Not enough organisations are incorporating cloud computing into their IT service management (ITSM) frameworks, according to UXC Consulting, in conjunction with the annual IT Service Management Forum.
UXC Consulting’s survey results show that only 4.5 percent of Australian businesses have the cloud service model built into their ITSM framework, which now includes an assortment of company-owned equipment and bring-your-own devices including laptops, netbooks, tablets and smartphones.
The last 12 months has seen a shift in the way businesses are consuming or are planning to consume IT services, said David Favelle, UXC Consulting’s director for Emerging Technology & Innovation.
He says cloud computing is becoming an increasingly popular option in light of organisations’ current technology investment, security and risk appetite as well as other drivers such as agility, flexibility and the ability to correlate business outcomes with the direct costs.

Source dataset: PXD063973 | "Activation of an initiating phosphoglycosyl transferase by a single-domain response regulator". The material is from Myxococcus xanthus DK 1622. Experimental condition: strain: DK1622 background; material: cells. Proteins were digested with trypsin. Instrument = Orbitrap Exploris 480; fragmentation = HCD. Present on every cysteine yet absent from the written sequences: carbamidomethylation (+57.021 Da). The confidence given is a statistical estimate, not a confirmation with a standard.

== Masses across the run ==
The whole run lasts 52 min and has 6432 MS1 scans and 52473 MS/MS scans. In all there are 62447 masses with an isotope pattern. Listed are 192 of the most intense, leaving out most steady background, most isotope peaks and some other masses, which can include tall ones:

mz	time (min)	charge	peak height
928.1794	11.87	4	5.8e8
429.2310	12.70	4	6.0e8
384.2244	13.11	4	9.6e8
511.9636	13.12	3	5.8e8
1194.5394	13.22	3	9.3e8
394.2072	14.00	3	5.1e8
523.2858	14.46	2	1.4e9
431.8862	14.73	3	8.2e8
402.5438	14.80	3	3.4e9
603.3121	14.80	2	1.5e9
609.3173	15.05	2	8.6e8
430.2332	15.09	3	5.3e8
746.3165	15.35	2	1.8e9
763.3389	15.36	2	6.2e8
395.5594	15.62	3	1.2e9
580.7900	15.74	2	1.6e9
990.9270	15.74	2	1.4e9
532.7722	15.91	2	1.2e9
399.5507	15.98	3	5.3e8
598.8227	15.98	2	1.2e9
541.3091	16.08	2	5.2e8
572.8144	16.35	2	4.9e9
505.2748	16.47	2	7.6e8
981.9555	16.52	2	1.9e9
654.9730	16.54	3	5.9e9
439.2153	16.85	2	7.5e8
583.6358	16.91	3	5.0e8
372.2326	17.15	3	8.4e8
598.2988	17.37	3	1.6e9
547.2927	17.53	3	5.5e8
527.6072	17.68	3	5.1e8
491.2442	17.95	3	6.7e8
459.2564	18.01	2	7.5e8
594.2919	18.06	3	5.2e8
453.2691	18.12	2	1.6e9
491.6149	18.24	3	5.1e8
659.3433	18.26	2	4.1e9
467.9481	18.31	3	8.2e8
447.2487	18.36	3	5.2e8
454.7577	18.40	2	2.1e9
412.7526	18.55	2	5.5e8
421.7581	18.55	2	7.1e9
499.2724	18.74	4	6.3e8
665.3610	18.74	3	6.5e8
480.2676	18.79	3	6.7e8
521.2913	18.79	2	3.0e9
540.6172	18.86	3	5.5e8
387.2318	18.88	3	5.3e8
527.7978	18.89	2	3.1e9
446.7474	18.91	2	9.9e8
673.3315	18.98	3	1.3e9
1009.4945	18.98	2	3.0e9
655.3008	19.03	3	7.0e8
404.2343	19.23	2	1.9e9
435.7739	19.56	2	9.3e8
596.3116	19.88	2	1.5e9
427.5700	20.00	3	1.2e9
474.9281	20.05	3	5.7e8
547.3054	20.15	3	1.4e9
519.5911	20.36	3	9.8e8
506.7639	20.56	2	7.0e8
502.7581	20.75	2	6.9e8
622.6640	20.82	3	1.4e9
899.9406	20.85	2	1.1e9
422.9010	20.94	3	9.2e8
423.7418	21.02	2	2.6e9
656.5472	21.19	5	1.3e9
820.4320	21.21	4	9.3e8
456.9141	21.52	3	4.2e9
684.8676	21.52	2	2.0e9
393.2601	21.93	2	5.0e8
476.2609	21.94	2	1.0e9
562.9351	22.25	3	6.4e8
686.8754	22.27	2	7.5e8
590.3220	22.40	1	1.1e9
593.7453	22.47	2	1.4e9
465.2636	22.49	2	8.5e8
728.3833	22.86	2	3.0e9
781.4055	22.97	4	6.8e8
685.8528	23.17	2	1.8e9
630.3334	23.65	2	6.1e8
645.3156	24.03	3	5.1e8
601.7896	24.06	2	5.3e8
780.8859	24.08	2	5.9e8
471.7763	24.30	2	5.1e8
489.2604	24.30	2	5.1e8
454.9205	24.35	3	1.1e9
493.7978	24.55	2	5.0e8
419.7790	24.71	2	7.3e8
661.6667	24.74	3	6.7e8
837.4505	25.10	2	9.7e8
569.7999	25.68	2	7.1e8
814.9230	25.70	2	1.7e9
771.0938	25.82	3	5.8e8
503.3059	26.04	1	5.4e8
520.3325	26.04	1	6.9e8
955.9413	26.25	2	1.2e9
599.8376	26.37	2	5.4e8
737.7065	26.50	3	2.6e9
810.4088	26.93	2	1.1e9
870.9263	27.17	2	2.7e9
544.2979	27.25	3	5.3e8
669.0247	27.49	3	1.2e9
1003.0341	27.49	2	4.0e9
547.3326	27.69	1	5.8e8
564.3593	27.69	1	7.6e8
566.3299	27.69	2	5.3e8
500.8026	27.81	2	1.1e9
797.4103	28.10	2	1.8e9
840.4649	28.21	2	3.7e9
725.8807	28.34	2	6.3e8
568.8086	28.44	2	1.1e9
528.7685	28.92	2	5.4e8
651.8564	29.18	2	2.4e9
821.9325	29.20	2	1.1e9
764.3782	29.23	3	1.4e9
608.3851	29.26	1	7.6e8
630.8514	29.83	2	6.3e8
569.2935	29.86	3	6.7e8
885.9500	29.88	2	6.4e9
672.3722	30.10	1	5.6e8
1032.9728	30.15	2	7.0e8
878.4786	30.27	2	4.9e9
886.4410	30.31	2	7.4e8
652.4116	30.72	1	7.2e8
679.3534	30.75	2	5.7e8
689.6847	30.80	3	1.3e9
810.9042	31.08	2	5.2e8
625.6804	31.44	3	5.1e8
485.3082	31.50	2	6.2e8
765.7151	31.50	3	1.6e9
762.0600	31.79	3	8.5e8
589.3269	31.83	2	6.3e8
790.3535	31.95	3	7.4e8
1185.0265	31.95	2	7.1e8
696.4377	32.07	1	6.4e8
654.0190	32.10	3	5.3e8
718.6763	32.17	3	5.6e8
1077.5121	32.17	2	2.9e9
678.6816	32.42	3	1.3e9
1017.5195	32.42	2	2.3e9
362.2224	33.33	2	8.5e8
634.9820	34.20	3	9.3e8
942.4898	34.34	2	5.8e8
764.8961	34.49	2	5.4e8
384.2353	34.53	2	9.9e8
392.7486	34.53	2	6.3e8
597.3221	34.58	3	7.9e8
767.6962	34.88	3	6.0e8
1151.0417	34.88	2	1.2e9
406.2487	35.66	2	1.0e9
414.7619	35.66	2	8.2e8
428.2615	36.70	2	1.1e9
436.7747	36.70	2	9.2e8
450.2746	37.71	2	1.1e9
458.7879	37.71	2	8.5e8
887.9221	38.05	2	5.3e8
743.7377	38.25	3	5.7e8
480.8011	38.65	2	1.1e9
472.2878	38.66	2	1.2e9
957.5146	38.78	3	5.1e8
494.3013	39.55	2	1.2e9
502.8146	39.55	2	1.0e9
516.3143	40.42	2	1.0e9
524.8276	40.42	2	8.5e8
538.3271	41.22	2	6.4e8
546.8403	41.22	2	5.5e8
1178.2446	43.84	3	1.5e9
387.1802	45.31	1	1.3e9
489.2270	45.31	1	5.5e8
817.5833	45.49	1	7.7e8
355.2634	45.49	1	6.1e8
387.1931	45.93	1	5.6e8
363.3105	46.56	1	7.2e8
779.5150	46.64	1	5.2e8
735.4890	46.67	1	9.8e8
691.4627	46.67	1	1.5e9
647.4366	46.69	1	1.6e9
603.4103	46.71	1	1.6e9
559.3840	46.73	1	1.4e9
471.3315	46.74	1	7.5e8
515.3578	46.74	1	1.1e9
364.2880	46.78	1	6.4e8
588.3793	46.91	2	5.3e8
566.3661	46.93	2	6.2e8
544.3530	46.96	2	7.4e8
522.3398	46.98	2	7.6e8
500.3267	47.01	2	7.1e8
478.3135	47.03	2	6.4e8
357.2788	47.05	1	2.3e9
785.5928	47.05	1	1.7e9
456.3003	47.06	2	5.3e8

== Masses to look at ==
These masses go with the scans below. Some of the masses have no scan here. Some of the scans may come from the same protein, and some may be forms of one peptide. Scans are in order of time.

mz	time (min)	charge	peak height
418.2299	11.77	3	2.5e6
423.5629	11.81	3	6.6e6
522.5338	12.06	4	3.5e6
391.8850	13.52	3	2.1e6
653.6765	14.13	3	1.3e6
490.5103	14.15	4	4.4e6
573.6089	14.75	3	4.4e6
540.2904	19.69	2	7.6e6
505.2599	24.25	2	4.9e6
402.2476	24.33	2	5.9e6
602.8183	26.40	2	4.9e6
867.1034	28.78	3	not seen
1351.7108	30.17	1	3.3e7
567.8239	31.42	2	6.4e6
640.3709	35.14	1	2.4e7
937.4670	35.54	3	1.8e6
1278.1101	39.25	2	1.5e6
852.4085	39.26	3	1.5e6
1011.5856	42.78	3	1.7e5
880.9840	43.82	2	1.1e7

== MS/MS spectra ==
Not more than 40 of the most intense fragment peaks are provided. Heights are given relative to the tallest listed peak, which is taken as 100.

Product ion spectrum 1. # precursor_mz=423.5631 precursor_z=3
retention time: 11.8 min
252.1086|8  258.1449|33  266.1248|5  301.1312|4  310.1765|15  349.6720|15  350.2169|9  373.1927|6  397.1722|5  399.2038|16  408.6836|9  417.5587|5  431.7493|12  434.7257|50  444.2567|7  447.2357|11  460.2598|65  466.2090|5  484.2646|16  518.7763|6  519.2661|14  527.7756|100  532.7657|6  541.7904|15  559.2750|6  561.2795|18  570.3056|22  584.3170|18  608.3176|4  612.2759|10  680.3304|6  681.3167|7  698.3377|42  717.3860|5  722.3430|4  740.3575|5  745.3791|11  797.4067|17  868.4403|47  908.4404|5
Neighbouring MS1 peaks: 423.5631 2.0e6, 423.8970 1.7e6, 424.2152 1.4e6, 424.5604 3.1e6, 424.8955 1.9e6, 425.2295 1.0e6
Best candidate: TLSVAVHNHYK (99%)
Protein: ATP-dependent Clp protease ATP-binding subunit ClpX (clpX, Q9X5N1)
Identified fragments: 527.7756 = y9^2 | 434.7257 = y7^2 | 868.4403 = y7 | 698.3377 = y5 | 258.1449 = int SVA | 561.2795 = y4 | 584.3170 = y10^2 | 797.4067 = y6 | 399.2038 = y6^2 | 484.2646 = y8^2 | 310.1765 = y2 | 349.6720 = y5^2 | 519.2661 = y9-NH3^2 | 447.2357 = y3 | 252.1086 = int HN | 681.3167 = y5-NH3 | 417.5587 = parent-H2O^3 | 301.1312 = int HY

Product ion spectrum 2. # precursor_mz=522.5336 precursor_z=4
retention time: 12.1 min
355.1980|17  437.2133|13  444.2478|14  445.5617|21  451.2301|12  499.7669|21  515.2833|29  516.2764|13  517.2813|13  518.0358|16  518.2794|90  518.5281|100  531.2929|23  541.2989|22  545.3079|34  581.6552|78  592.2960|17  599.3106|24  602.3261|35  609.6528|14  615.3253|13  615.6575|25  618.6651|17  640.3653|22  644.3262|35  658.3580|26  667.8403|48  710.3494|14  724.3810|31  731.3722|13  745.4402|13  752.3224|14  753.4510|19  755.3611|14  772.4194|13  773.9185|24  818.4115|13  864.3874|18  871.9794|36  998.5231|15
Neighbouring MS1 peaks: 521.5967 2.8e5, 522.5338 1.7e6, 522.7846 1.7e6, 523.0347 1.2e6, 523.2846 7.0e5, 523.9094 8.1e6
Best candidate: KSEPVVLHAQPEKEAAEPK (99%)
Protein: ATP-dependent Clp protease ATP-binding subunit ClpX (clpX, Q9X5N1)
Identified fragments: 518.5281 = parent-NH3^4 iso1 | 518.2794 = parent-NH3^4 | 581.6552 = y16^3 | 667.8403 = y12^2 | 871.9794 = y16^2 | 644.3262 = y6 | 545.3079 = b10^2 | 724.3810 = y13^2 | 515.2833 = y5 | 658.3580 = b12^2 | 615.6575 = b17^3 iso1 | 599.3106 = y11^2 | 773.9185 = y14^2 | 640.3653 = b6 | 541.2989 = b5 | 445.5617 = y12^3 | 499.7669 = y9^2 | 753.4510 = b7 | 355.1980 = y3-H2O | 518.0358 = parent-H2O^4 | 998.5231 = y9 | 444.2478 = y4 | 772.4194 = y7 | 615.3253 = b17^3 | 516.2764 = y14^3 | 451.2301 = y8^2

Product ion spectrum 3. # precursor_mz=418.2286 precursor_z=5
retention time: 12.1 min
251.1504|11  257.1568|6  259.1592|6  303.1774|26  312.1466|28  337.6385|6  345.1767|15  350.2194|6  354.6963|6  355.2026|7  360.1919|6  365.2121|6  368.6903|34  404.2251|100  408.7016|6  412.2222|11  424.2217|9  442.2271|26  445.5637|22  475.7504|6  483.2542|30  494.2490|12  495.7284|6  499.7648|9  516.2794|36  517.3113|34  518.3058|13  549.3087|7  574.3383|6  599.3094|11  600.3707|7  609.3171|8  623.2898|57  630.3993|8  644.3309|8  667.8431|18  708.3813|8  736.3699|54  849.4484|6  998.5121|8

However, aspects of cloud computing have not always penetrated the ITSM framework, said Favelle. “Cloud technologies have already become part of many businesses’ existing IT service portfolio, but the next steps will require deeper architectural consideration and impact assessment on the current IT operating model and workforce skills.”
This may involve organisational projects moving from legacy systems to operation via cloud computing. “Cloud computing is a disruptive technology shift with a growing inevitability, and it exposes an IT department’s ability to deliver an end-to-end service offering,” Favelle noted.
“Inhouse processes such as financial management, capacity management, information security management and availablity management are not up to speed if you compare it to SaaS [software-as-a-service] or IaaS [infrastructure-as-a-service] offerings. Cloud is as much a call to action for our on-shore IT industry as it is a new delivery model.”
He said the survey feedback indicates that the IT industry needs to accelerate development of some core ITSM disciplines.